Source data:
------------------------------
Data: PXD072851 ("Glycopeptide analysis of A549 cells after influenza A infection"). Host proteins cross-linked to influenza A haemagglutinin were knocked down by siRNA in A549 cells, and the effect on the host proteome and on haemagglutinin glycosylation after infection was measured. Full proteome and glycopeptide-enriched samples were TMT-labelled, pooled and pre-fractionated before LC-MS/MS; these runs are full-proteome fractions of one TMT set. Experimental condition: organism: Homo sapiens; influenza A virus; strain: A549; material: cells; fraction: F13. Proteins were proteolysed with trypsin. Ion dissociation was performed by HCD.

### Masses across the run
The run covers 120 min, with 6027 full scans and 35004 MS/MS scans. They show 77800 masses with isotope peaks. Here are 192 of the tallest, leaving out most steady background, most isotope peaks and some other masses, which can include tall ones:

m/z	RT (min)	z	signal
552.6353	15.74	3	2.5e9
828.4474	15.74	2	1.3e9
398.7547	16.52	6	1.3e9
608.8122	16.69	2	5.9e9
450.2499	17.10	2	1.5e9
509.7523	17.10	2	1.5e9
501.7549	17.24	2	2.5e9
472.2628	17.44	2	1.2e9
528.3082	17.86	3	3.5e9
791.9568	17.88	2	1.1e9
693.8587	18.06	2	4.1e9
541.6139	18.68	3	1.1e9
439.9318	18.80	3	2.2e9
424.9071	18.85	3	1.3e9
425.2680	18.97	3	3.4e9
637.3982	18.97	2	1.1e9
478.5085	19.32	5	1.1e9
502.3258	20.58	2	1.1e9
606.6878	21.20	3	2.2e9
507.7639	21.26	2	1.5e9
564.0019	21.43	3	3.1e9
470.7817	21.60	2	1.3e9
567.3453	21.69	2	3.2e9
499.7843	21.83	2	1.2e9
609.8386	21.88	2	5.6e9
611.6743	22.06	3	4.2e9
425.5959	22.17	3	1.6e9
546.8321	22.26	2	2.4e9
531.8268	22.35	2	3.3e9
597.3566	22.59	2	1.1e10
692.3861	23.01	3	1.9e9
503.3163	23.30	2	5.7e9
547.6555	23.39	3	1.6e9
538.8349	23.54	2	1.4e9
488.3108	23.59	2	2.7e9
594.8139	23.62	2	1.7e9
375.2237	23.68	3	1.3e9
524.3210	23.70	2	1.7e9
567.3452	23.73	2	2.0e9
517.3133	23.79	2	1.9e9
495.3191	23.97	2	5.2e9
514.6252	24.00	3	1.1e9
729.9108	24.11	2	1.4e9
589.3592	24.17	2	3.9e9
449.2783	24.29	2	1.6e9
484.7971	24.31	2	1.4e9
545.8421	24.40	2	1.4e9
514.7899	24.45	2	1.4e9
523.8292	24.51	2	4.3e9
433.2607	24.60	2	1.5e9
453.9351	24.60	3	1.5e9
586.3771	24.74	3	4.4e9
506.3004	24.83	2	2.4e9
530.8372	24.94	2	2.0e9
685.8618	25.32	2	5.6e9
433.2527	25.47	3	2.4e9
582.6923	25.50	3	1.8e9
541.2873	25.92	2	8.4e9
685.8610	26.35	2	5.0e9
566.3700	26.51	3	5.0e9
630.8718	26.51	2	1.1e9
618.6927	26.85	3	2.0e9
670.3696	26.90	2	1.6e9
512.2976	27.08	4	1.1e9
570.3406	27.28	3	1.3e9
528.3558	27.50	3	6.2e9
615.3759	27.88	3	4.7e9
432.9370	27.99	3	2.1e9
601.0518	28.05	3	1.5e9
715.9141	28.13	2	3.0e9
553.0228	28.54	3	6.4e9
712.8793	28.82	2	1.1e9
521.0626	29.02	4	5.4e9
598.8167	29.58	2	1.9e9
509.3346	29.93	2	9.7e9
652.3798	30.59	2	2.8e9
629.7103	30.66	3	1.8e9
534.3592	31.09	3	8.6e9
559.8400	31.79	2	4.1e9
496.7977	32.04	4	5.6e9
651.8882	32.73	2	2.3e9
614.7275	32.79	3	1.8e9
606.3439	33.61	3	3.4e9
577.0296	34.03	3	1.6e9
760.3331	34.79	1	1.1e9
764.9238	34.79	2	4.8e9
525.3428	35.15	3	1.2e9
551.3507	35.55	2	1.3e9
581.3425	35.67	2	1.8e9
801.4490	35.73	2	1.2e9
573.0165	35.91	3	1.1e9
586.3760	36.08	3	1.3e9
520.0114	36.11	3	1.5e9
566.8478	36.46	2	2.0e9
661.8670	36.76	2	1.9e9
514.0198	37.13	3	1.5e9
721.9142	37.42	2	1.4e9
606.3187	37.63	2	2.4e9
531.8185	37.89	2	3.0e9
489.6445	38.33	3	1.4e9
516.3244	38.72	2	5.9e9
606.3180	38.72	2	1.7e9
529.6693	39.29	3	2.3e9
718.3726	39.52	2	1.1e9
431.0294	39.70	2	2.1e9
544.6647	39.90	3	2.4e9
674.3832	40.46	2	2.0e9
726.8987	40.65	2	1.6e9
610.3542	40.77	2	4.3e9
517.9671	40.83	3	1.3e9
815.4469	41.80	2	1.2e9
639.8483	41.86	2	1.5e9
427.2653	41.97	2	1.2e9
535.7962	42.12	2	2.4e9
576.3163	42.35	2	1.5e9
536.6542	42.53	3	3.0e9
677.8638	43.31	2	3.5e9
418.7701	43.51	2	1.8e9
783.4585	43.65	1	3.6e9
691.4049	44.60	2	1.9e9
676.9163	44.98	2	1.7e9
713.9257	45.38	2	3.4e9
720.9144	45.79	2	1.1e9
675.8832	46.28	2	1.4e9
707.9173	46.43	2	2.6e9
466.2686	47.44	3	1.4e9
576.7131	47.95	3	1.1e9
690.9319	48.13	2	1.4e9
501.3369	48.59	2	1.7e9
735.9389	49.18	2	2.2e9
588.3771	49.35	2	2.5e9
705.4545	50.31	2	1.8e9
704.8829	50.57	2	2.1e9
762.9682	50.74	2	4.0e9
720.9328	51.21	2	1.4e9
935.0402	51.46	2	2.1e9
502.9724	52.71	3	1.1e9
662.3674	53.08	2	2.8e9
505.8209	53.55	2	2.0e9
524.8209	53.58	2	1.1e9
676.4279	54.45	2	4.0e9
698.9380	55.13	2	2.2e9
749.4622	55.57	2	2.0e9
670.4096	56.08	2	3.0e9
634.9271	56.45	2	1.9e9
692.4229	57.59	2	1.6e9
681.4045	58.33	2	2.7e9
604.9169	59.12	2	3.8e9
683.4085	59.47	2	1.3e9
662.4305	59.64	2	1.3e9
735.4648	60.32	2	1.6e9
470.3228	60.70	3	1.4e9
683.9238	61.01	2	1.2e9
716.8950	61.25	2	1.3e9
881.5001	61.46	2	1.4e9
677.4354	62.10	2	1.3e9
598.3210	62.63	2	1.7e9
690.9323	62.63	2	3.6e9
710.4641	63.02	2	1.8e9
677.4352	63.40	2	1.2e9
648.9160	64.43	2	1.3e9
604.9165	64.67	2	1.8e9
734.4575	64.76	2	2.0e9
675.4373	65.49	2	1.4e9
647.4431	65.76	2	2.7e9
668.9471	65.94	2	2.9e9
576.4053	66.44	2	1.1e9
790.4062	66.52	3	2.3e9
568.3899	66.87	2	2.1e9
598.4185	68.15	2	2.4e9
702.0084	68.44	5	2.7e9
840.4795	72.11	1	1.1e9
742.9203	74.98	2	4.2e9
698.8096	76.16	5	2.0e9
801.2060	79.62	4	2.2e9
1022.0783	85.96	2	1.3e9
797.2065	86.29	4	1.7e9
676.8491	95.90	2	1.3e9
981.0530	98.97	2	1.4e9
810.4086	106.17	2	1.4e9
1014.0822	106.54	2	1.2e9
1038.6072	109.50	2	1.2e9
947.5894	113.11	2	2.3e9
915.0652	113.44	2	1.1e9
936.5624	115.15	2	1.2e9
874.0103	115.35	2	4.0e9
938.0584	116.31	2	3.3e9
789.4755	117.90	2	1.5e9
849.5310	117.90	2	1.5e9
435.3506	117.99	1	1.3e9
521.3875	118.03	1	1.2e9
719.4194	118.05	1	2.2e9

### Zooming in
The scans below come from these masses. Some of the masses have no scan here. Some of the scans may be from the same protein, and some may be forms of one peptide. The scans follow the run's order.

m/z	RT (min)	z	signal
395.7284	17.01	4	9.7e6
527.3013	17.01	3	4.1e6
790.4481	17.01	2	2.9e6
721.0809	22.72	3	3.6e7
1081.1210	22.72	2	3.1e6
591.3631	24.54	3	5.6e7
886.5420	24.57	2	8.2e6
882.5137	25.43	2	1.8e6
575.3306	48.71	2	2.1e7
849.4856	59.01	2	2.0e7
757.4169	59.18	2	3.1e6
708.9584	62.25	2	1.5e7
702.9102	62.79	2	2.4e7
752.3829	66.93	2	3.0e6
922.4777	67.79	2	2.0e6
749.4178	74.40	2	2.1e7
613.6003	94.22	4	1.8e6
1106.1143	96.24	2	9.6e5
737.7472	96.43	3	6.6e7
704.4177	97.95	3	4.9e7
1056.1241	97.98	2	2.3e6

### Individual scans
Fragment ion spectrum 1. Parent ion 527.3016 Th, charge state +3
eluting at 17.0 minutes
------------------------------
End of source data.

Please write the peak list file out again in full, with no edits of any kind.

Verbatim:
Data: PXD072851 ("Glycopeptide analysis of A549 cells after influenza A infection"). Host proteins cross-linked to influenza A haemagglutinin were knocked down by siRNA in A549 cells, and the effect on the host proteome and on haemagglutinin glycosylation after infection was measured. Full proteome and glycopeptide-enriched samples were TMT-labelled, pooled and pre-fractionated before LC-MS/MS; these runs are full-proteome fractions of one TMT set. Experimental condition: organism: Homo sapiens; influenza A virus; strain: A549; material: cells; fraction: F13. Proteins were proteolysed with trypsin. Ion dissociation was performed by HCD.

### Masses across the run
The run covers 120 min, with 6027 full scans and 35004 MS/MS scans. They show 77800 masses with isotope peaks. Here are 192 of the tallest, leaving out most steady background, most isotope peaks and some other masses, which can include tall ones:

m/z	RT (min)	z	signal
552.6353	15.74	3	2.5e9
828.4474	15.74	2	1.3e9
398.7547	16.52	6	1.3e9
608.8122	16.69	2	5.9e9
450.2499	17.10	2	1.5e9
509.7523	17.10	2	1.5e9
501.7549	17.24	2	2.5e9
472.2628	17.44	2	1.2e9
528.3082	17.86	3	3.5e9
791.9568	17.88	2	1.1e9
693.8587	18.06	2	4.1e9
541.6139	18.68	3	1.1e9
439.9318	18.80	3	2.2e9
424.9071	18.85	3	1.3e9
425.2680	18.97	3	3.4e9
637.3982	18.97	2	1.1e9
478.5085	19.32	5	1.1e9
502.3258	20.58	2	1.1e9
606.6878	21.20	3	2.2e9
507.7639	21.26	2	1.5e9
564.0019	21.43	3	3.1e9
470.7817	21.60	2	1.3e9
567.3453	21.69	2	3.2e9
499.7843	21.83	2	1.2e9
609.8386	21.88	2	5.6e9
611.6743	22.06	3	4.2e9
425.5959	22.17	3	1.6e9
546.8321	22.26	2	2.4e9
531.8268	22.35	2	3.3e9
597.3566	22.59	2	1.1e10
692.3861	23.01	3	1.9e9
503.3163	23.30	2	5.7e9
547.6555	23.39	3	1.6e9
538.8349	23.54	2	1.4e9
488.3108	23.59	2	2.7e9
594.8139	23.62	2	1.7e9
375.2237	23.68	3	1.3e9
524.3210	23.70	2	1.7e9
567.3452	23.73	2	2.0e9
517.3133	23.79	2	1.9e9
495.3191	23.97	2	5.2e9
514.6252	24.00	3	1.1e9
729.9108	24.11	2	1.4e9
589.3592	24.17	2	3.9e9
449.2783	24.29	2	1.6e9
484.7971	24.31	2	1.4e9
545.8421	24.40	2	1.4e9
514.7899	24.45	2	1.4e9
523.8292	24.51	2	4.3e9
433.2607	24.60	2	1.5e9
453.9351	24.60	3	1.5e9
586.3771	24.74	3	4.4e9
506.3004	24.83	2	2.4e9
530.8372	24.94	2	2.0e9
685.8618	25.32	2	5.6e9
433.2527	25.47	3	2.4e9
582.6923	25.50	3	1.8e9
541.2873	25.92	2	8.4e9
685.8610	26.35	2	5.0e9
566.3700	26.51	3	5.0e9
630.8718	26.51	2	1.1e9
618.6927	26.85	3	2.0e9
670.3696	26.90	2	1.6e9
512.2976	27.08	4	1.1e9
570.3406	27.28	3	1.3e9
528.3558	27.50	3	6.2e9
615.3759	27.88	3	4.7e9
432.9370	27.99	3	2.1e9
601.0518	28.05	3	1.5e9
715.9141	28.13	2	3.0e9
553.0228	28.54	3	6.4e9
712.8793	28.82	2	1.1e9
521.0626	29.02	4	5.4e9
598.8167	29.58	2	1.9e9
509.3346	29.93	2	9.7e9
652.3798	30.59	2	2.8e9
629.7103	30.66	3	1.8e9
534.3592	31.09	3	8.6e9
559.8400	31.79	2	4.1e9
496.7977	32.04	4	5.6e9
651.8882	32.73	2	2.3e9
614.7275	32.79	3	1.8e9
606.3439	33.61	3	3.4e9
577.0296	34.03	3	1.6e9
760.3331	34.79	1	1.1e9
764.9238	34.79	2	4.8e9
525.3428	35.15	3	1.2e9
551.3507	35.55	2	1.3e9
581.3425	35.67	2	1.8e9
801.4490	35.73	2	1.2e9
573.0165	35.91	3	1.1e9
586.3760	36.08	3	1.3e9
520.0114	36.11	3	1.5e9
566.8478	36.46	2	2.0e9
661.8670	36.76	2	1.9e9
514.0198	37.13	3	1.5e9
721.9142	37.42	2	1.4e9
606.3187	37.63	2	2.4e9
531.8185	37.89	2	3.0e9
489.6445	38.33	3	1.4e9
516.3244	38.72	2	5.9e9
606.3180	38.72	2	1.7e9
529.6693	39.29	3	2.3e9
718.3726	39.52	2	1.1e9
431.0294	39.70	2	2.1e9
544.6647	39.90	3	2.4e9
674.3832	40.46	2	2.0e9
726.8987	40.65	2	1.6e9
610.3542	40.77	2	4.3e9
517.9671	40.83	3	1.3e9
815.4469	41.80	2	1.2e9
639.8483	41.86	2	1.5e9
427.2653	41.97	2	1.2e9
535.7962	42.12	2	2.4e9
576.3163	42.35	2	1.5e9
536.6542	42.53	3	3.0e9
677.8638	43.31	2	3.5e9
418.7701	43.51	2	1.8e9
783.4585	43.65	1	3.6e9
691.4049	44.60	2	1.9e9
676.9163	44.98	2	1.7e9
713.9257	45.38	2	3.4e9
720.9144	45.79	2	1.1e9
675.8832	46.28	2	1.4e9
707.9173	46.43	2	2.6e9
466.2686	47.44	3	1.4e9
576.7131	47.95	3	1.1e9
690.9319	48.13	2	1.4e9
501.3369	48.59	2	1.7e9
735.9389	49.18	2	2.2e9
588.3771	49.35	2	2.5e9
705.4545	50.31	2	1.8e9
704.8829	50.57	2	2.1e9
762.9682	50.74	2	4.0e9
720.9328	51.21	2	1.4e9
935.0402	51.46	2	2.1e9
502.9724	52.71	3	1.1e9
662.3674	53.08	2	2.8e9
505.8209	53.55	2	2.0e9
524.8209	53.58	2	1.1e9
676.4279	54.45	2	4.0e9
698.9380	55.13	2	2.2e9
749.4622	55.57	2	2.0e9
670.4096	56.08	2	3.0e9
634.9271	56.45	2	1.9e9
692.4229	57.59	2	1.6e9
681.4045	58.33	2	2.7e9
604.9169	59.12	2	3.8e9
683.4085	59.47	2	1.3e9
662.4305	59.64	2	1.3e9
735.4648	60.32	2	1.6e9
470.3228	60.70	3	1.4e9
683.9238	61.01	2	1.2e9
716.8950	61.25	2	1.3e9
881.5001	61.46	2	1.4e9
677.4354	62.10	2	1.3e9
598.3210	62.63	2	1.7e9
690.9323	62.63	2	3.6e9
710.4641	63.02	2	1.8e9
677.4352	63.40	2	1.2e9
648.9160	64.43	2	1.3e9
604.9165	64.67	2	1.8e9
734.4575	64.76	2	2.0e9
675.4373	65.49	2	1.4e9
647.4431	65.76	2	2.7e9
668.9471	65.94	2	2.9e9
576.4053	66.44	2	1.1e9
790.4062	66.52	3	2.3e9
568.3899	66.87	2	2.1e9
598.4185	68.15	2	2.4e9
702.0084	68.44	5	2.7e9
840.4795	72.11	1	1.1e9
742.9203	74.98	2	4.2e9
698.8096	76.16	5	2.0e9
801.2060	79.62	4	2.2e9
1022.0783	85.96	2	1.3e9
797.2065	86.29	4	1.7e9
676.8491	95.90	2	1.3e9
981.0530	98.97	2	1.4e9
810.4086	106.17	2	1.4e9
1014.0822	106.54	2	1.2e9
1038.6072	109.50	2	1.2e9
947.5894	113.11	2	2.3e9
915.0652	113.44	2	1.1e9
936.5624	115.15	2	1.2e9
874.0103	115.35	2	4.0e9
938.0584	116.31	2	3.3e9
789.4755	117.90	2	1.5e9
849.5310	117.90	2	1.5e9
435.3506	117.99	1	1.3e9
521.3875	118.03	1	1.2e9
719.4194	118.05	1	2.2e9

### Zooming in
The scans below come from these masses. Some of the masses have no scan here. Some of the scans may be from the same protein, and some may be forms of one peptide. The scans follow the run's order.

m/z	RT (min)	z	signal
395.7284	17.01	4	9.7e6
527.3013	17.01	3	4.1e6
790.4481	17.01	2	2.9e6
721.0809	22.72	3	3.6e7
1081.1210	22.72	2	3.1e6
591.3631	24.54	3	5.6e7
886.5420	24.57	2	8.2e6
882.5137	25.43	2	1.8e6
575.3306	48.71	2	2.1e7
849.4856	59.01	2	2.0e7
757.4169	59.18	2	3.1e6
708.9584	62.25	2	1.5e7
702.9102	62.79	2	2.4e7
752.3829	66.93	2	3.0e6
922.4777	67.79	2	2.0e6
749.4178	74.40	2	2.1e7
613.6003	94.22	4	1.8e6
1106.1143	96.24	2	9.6e5
737.7472	96.43	3	6.6e7
704.4177	97.95	3	4.9e7
1056.1241	97.98	2	2.3e6

### Individual scans
Fragment ion spectrum 1. Parent ion 527.3016 Th, charge state +3
eluting at 17.0 minutes